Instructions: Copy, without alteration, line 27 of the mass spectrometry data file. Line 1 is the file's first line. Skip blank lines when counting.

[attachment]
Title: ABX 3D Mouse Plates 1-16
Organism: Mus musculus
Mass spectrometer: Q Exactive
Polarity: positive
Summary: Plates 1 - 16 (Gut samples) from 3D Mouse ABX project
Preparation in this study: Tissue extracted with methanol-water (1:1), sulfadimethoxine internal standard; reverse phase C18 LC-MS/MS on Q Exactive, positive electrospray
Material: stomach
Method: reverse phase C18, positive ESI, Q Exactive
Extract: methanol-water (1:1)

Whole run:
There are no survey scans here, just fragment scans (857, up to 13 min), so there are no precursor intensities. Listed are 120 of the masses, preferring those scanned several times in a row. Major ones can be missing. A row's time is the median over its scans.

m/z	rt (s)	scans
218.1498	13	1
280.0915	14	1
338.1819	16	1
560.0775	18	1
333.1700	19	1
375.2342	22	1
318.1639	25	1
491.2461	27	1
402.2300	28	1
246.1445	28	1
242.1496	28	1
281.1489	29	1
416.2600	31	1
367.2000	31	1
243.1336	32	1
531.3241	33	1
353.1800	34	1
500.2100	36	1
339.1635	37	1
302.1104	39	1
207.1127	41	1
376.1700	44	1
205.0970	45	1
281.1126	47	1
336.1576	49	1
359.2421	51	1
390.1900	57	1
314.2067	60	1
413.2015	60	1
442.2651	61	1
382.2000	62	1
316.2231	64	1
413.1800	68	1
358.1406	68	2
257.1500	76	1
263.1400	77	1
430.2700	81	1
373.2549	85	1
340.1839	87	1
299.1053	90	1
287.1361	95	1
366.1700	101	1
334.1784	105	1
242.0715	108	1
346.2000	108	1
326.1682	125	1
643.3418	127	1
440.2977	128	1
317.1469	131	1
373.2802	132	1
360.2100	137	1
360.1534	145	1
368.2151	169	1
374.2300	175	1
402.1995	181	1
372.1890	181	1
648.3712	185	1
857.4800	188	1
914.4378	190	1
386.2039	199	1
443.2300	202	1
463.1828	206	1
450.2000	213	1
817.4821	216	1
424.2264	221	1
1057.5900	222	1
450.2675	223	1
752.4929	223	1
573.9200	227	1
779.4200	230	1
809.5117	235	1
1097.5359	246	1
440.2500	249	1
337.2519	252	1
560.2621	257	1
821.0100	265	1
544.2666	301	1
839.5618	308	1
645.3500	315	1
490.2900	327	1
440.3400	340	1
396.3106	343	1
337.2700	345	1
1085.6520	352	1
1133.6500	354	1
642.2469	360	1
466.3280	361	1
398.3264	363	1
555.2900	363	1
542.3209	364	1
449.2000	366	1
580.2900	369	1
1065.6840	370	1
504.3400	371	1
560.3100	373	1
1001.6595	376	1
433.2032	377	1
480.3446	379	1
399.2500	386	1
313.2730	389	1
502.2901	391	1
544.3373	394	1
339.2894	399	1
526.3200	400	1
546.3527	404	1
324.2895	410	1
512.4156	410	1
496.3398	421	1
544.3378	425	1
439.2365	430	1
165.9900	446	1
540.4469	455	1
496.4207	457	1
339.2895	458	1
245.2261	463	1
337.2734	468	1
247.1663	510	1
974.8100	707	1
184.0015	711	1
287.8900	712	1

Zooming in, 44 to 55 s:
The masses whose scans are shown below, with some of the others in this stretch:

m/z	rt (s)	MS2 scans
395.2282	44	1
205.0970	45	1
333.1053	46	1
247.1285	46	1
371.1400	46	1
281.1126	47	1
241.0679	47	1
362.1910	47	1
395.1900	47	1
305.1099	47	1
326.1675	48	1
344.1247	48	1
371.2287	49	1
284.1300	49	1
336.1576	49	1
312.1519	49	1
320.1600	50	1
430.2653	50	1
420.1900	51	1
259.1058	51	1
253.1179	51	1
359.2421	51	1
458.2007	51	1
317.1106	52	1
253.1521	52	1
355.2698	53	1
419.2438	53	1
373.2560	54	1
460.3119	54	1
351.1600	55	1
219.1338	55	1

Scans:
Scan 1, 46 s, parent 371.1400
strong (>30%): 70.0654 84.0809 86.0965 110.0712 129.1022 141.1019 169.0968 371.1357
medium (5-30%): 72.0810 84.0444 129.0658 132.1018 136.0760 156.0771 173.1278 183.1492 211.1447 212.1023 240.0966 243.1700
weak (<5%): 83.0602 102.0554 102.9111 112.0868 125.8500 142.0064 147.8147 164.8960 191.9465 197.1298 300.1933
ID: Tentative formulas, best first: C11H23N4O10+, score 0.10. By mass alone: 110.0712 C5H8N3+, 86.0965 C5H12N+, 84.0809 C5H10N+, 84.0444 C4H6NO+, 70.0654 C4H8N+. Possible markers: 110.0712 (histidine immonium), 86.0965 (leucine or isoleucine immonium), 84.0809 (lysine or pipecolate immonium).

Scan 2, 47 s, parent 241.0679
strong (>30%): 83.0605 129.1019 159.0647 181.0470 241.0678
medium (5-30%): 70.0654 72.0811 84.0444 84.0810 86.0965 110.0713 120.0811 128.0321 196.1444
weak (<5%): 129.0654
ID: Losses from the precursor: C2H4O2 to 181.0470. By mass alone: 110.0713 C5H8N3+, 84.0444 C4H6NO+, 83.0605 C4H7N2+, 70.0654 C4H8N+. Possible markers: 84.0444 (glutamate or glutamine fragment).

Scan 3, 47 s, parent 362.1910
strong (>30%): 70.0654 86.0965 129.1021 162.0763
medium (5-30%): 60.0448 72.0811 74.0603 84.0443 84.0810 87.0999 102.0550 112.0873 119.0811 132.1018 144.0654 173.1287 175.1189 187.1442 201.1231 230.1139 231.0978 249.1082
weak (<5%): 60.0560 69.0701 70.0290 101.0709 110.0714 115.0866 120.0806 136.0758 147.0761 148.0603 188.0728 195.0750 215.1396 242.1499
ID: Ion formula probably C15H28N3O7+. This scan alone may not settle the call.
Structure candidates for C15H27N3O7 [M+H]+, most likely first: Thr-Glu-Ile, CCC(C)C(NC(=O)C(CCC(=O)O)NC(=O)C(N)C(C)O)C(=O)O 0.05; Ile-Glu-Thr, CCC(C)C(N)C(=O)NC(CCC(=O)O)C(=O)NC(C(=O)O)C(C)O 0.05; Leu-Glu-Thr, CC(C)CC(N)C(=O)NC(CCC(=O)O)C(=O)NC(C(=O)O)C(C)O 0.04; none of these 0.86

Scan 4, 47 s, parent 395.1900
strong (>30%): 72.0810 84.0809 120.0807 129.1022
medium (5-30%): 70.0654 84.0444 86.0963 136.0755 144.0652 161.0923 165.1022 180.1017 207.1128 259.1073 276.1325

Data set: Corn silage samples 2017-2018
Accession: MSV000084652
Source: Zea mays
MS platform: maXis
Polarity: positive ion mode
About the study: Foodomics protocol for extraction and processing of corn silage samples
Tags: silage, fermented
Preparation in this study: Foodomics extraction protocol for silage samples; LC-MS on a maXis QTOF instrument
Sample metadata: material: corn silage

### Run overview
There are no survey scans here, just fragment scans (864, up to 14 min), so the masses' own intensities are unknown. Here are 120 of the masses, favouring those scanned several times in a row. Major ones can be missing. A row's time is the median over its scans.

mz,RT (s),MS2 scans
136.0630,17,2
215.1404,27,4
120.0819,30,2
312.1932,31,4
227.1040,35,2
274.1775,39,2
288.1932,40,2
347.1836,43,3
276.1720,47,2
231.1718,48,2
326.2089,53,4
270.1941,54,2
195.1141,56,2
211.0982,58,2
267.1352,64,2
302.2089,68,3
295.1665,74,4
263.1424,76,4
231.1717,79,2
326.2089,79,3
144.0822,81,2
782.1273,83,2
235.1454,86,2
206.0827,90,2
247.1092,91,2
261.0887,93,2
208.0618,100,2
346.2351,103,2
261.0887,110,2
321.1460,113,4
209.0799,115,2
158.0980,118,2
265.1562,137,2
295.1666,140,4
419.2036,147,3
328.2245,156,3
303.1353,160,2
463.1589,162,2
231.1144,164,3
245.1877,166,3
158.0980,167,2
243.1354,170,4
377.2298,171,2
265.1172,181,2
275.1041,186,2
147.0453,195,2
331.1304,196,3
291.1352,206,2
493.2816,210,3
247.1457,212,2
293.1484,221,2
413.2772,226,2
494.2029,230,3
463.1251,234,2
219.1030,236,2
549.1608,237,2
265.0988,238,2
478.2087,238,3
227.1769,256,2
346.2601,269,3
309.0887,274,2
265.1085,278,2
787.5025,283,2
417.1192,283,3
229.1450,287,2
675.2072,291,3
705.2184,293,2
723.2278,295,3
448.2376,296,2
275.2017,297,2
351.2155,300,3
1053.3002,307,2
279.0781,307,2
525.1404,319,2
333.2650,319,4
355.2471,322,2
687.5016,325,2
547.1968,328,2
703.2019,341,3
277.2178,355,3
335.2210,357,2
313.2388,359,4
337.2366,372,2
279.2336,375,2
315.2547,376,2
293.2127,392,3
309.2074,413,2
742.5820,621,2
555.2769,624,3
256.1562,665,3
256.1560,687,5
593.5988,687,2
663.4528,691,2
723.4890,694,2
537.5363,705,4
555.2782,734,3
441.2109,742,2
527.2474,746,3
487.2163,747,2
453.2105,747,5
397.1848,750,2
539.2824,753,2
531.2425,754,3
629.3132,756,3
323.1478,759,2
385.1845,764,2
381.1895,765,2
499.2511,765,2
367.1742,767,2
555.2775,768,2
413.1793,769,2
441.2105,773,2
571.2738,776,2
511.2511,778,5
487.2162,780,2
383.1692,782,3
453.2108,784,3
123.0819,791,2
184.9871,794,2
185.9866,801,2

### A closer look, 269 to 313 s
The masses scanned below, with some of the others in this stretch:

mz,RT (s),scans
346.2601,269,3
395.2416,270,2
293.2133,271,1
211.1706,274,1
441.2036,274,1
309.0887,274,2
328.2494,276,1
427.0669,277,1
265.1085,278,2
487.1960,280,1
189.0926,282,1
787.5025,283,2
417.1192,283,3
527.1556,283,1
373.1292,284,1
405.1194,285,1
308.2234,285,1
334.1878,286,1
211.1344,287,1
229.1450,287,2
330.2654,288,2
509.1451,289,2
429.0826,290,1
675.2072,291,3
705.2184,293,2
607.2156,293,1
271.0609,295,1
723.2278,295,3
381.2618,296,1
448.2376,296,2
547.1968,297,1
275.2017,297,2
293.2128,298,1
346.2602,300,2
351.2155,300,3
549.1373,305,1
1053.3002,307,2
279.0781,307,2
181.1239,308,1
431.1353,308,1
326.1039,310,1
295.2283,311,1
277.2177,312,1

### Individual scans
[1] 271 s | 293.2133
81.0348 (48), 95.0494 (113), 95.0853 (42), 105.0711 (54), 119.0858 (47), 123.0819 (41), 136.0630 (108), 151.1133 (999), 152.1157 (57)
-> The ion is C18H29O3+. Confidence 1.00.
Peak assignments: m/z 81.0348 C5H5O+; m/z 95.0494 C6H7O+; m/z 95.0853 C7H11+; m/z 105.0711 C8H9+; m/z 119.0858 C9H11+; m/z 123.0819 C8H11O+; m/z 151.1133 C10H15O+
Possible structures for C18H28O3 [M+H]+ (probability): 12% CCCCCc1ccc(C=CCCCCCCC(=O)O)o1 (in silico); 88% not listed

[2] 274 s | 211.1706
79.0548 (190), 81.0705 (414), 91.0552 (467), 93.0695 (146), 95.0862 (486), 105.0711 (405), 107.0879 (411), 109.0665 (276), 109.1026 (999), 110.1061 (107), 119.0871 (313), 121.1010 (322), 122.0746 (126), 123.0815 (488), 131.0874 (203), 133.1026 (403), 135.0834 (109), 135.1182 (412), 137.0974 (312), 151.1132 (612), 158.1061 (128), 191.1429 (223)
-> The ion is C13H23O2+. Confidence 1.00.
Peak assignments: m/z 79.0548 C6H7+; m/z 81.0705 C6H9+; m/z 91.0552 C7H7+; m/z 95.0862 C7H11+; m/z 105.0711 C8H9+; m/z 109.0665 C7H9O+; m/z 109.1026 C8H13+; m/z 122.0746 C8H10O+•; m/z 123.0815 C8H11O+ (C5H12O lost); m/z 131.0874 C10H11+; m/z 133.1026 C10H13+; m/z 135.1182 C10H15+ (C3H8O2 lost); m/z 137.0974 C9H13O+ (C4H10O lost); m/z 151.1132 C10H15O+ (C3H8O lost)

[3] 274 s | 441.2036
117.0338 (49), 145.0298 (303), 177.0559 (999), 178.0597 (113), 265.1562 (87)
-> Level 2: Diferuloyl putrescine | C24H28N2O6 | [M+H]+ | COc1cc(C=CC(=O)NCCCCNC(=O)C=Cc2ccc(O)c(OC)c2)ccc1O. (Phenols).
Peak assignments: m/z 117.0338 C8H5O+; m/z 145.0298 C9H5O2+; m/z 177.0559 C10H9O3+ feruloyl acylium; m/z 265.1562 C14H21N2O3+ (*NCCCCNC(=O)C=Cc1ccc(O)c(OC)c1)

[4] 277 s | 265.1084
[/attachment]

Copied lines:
243.1336	32	1